Other military personnel, however, question the effectiveness and viability of allowing soldiers to carry personal weapons on a base. A military base is effectively a residential neighborhood, they say, and the idea of individuals fully-armed at all times could present problems. They also question whether having personal fire arms on bases would have prevented the recent shooting.

Another West Point graduate notes, “There is a large police presence on military bases although many are civilian police these days. And yes, there is strict gun regulation of military bases. Years ago, the military decided that it didn’t want just anyone to strap on a gun and walk around base so you need to register your weapon and keep it in a lock box where it needs to be signed out. Specialist Lopez violated this policy.”

Larry Engles, a member of the Special Forces and an intelligence officer, notes, “The guy at Fort Hood was being treated for some king of mental illness, and should not have had a gun. Period. That’s exactly why we have strict restrictions on bases. There are plenty of weapons on bases. We need to change the policy on people with mental illness having guns, not on the number of guns on bases.”

Carlos Lang, USMC, Marine Security Guard says he is authorized to carry weapons on bases, but elects not to, “When I am on a base visiting, I check my weapon. Those authorized to provide security on bases do so. I don’t want the guy sitting next to me at the bar loaded up with his weapon.  so no, I don’t want to change the policy.”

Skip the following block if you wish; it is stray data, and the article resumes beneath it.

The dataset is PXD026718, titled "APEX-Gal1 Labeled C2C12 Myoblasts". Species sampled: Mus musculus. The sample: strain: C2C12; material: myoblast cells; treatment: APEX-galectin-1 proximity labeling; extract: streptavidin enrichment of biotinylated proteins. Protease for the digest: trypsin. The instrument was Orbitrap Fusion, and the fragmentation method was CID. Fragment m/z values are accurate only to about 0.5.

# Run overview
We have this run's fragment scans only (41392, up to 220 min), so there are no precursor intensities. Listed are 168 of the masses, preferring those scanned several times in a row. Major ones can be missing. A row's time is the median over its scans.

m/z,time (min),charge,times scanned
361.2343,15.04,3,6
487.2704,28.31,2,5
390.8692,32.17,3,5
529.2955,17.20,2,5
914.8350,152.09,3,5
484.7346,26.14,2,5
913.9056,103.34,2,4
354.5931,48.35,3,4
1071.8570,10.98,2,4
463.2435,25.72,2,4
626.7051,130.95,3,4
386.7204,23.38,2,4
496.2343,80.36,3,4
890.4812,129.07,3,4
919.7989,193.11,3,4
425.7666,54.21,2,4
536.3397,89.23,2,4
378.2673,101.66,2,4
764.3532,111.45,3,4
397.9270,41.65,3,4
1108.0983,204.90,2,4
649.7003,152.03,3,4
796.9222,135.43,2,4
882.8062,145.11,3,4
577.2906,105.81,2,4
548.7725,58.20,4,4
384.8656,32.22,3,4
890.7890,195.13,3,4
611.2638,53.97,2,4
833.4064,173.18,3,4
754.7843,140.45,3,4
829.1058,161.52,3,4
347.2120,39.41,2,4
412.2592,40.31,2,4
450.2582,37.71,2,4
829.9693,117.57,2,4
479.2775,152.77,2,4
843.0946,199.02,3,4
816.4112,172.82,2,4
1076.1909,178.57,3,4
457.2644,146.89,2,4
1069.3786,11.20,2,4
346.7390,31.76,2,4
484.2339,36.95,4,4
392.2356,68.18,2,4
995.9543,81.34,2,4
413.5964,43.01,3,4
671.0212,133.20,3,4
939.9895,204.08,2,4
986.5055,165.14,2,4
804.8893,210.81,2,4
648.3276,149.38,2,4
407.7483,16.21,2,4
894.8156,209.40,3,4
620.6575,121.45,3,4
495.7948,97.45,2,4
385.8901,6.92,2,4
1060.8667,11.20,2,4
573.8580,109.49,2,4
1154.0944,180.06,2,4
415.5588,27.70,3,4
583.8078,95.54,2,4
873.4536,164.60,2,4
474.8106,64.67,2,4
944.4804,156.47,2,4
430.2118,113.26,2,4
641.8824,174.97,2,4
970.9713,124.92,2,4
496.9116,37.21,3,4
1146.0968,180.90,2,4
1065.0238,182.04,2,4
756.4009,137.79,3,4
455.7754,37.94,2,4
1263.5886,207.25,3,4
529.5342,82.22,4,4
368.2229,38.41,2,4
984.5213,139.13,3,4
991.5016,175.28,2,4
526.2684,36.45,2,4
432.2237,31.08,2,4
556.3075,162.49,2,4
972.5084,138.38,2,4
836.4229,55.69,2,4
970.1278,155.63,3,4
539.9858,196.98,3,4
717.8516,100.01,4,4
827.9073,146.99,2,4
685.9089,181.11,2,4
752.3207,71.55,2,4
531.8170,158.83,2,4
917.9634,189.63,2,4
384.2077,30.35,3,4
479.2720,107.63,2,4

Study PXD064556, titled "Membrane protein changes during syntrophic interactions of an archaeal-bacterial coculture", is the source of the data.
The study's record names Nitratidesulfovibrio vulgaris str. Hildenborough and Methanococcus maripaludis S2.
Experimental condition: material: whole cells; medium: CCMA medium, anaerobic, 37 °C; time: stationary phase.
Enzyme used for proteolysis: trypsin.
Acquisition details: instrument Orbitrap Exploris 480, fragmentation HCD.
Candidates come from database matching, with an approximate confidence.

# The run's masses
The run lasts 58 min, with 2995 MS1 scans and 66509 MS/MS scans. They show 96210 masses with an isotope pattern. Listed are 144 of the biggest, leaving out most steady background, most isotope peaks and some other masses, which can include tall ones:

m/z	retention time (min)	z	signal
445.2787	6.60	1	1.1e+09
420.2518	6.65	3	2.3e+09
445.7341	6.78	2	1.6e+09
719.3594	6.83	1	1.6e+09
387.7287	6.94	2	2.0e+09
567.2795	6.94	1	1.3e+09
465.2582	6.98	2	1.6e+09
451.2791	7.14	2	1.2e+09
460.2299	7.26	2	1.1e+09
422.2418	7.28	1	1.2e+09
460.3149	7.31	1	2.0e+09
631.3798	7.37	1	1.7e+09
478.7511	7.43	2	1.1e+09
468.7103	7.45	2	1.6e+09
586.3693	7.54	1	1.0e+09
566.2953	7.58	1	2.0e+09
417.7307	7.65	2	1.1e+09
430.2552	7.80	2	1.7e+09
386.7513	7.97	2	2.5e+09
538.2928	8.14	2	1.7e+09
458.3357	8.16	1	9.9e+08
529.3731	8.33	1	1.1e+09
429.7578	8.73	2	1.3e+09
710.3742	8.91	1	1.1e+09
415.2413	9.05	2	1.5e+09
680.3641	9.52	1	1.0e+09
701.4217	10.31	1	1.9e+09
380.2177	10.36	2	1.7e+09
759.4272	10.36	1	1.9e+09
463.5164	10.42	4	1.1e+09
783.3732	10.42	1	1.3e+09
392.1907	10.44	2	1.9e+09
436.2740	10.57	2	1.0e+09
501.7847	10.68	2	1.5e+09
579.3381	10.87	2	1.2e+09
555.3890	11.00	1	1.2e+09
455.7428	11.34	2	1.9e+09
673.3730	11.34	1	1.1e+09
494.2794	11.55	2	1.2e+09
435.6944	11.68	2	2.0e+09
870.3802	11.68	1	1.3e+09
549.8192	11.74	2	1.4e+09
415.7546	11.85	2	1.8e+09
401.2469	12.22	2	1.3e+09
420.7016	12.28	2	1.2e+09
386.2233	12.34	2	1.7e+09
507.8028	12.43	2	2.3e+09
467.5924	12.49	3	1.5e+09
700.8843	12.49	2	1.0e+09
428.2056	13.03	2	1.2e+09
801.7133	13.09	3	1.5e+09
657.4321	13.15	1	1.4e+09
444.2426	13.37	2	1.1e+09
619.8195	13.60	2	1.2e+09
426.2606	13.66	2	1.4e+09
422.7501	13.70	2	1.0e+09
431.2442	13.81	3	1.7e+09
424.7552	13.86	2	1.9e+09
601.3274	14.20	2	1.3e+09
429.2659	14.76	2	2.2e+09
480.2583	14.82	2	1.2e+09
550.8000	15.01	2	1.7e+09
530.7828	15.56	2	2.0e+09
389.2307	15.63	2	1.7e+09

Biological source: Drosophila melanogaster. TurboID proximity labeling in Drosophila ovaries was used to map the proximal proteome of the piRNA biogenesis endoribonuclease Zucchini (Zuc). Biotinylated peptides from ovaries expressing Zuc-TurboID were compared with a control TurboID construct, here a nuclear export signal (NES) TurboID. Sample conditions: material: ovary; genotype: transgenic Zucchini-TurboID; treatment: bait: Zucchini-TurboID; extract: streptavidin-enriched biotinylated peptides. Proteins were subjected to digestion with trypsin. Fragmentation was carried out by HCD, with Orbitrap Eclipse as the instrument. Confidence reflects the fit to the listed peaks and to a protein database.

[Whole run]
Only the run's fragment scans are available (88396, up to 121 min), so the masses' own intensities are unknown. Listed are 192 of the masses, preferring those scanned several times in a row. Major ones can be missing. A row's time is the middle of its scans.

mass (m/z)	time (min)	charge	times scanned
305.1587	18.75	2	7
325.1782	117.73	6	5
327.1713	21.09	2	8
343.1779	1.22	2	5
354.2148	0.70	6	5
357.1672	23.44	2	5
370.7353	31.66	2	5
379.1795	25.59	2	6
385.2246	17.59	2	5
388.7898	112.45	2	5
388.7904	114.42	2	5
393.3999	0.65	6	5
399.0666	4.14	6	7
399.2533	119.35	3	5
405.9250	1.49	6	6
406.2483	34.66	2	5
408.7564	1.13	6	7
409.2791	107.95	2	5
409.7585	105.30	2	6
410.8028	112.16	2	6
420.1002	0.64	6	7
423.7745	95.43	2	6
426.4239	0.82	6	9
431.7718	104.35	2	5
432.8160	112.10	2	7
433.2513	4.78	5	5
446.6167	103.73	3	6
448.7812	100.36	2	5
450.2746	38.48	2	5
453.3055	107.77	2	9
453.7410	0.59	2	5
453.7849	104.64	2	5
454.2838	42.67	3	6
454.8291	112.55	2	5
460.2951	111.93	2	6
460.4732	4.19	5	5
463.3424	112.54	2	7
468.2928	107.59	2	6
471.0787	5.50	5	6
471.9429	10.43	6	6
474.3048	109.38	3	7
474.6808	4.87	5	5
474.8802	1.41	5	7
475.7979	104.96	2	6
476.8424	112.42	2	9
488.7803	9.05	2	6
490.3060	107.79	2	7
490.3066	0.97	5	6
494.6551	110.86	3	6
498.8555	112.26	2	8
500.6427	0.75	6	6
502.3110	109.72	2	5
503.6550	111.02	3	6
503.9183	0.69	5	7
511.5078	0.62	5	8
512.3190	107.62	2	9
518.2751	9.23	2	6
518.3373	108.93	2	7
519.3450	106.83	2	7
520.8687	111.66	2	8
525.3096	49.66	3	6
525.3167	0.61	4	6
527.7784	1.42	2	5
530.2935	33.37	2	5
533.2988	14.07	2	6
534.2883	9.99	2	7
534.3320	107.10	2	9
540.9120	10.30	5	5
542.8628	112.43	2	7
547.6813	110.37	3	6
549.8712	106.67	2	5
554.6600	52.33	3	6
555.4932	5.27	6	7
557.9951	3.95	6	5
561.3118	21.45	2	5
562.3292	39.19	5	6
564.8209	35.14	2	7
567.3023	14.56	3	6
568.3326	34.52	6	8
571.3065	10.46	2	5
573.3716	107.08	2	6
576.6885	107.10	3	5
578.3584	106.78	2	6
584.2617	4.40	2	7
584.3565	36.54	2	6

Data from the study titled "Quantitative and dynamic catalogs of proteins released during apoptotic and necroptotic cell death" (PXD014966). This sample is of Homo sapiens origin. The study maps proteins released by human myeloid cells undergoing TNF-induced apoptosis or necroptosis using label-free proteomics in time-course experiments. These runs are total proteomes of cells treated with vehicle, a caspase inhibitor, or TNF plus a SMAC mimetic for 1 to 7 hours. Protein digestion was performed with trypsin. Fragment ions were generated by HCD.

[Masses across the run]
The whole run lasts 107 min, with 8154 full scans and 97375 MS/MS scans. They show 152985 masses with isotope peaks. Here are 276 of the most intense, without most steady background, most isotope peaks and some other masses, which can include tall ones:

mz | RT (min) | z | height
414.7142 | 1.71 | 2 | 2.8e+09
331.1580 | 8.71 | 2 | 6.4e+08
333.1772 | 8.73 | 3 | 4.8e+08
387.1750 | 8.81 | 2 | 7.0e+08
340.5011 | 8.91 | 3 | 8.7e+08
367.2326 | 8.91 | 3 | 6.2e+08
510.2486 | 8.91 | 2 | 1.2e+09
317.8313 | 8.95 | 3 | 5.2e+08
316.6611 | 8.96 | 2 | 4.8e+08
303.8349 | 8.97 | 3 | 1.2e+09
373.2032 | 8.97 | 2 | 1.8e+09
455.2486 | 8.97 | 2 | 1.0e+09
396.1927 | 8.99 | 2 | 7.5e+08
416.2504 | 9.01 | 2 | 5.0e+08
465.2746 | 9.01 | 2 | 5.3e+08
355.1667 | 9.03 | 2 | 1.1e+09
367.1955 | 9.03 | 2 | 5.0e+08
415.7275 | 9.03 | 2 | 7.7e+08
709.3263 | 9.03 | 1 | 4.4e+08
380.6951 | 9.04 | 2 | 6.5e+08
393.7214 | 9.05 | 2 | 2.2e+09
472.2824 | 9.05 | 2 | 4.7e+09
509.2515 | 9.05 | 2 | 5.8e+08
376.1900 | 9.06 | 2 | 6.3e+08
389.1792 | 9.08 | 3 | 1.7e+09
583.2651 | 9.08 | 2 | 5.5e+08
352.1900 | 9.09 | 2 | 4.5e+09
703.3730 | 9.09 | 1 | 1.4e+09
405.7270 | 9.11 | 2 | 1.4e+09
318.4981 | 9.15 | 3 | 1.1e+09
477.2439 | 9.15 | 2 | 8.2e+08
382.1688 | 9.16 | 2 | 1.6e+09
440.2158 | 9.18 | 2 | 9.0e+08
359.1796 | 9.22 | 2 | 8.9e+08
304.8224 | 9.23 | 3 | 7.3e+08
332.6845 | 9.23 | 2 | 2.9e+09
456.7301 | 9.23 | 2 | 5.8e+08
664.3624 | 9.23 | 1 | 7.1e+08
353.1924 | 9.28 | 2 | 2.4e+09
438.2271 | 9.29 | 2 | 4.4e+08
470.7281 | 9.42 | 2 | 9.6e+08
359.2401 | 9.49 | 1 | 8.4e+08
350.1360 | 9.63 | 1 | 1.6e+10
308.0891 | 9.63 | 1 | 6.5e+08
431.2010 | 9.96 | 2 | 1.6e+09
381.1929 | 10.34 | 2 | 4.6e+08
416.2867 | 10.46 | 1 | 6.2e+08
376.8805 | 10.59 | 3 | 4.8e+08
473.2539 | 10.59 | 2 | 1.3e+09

After the 2009 Fort Hood shooting, the U.S. government held joint hearings to better understand the reasons for the violence and to suggest changes to help protect soldiers. Fort Hood revamped security at the base after the 2009 violence to better protect soldiers from “insider threats.”

The Commander of Fort Hood, Lieutenant General Mark Milley credited those new policies with protecting Fort Hood personnel from further assault yesterday. Miley said, “I think the response from the law enforcement and the medical folks displayed clear lessons learned from the previous case.”

Speaking from the flight deck of the USS Anchorage, Defense Secretary Chuck Hagel noted that the shooting yesterday shows there are still security problems that the military needs to address. Hagel told reporters, “So we’ll identify it, we’ll get the facts, and we’ll fix it.”

The latest tragedy is likely to prompt another review of security and another set of recommendations. In the meantime, the debate over gun control on bases is likely to continue.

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Lisa M. Ruth
Lisa M. Ruth is Editor-in-Chief of CDN. In addition to her editing and leadership duties, she also writes on international events, intelligence, and other topics. She has worked with CDN as a journalist since 2009. Lisa is also President of CTC International Group, Inc., a research and analysis firm in South Florida, providing actionable intelligence to decisionmakers. She started her career at the CIA, where she won several distinguished awards for her service. She holds an MA in international relations from the University of Virginia, and a BA in international relations from George Mason University. She also serves as Chairman of the Board of Horses Healing Hearts, and is involved with several other charitable organizations, including Habitat for Humanity, The Boys and Girls Clubs of America, and AYSO.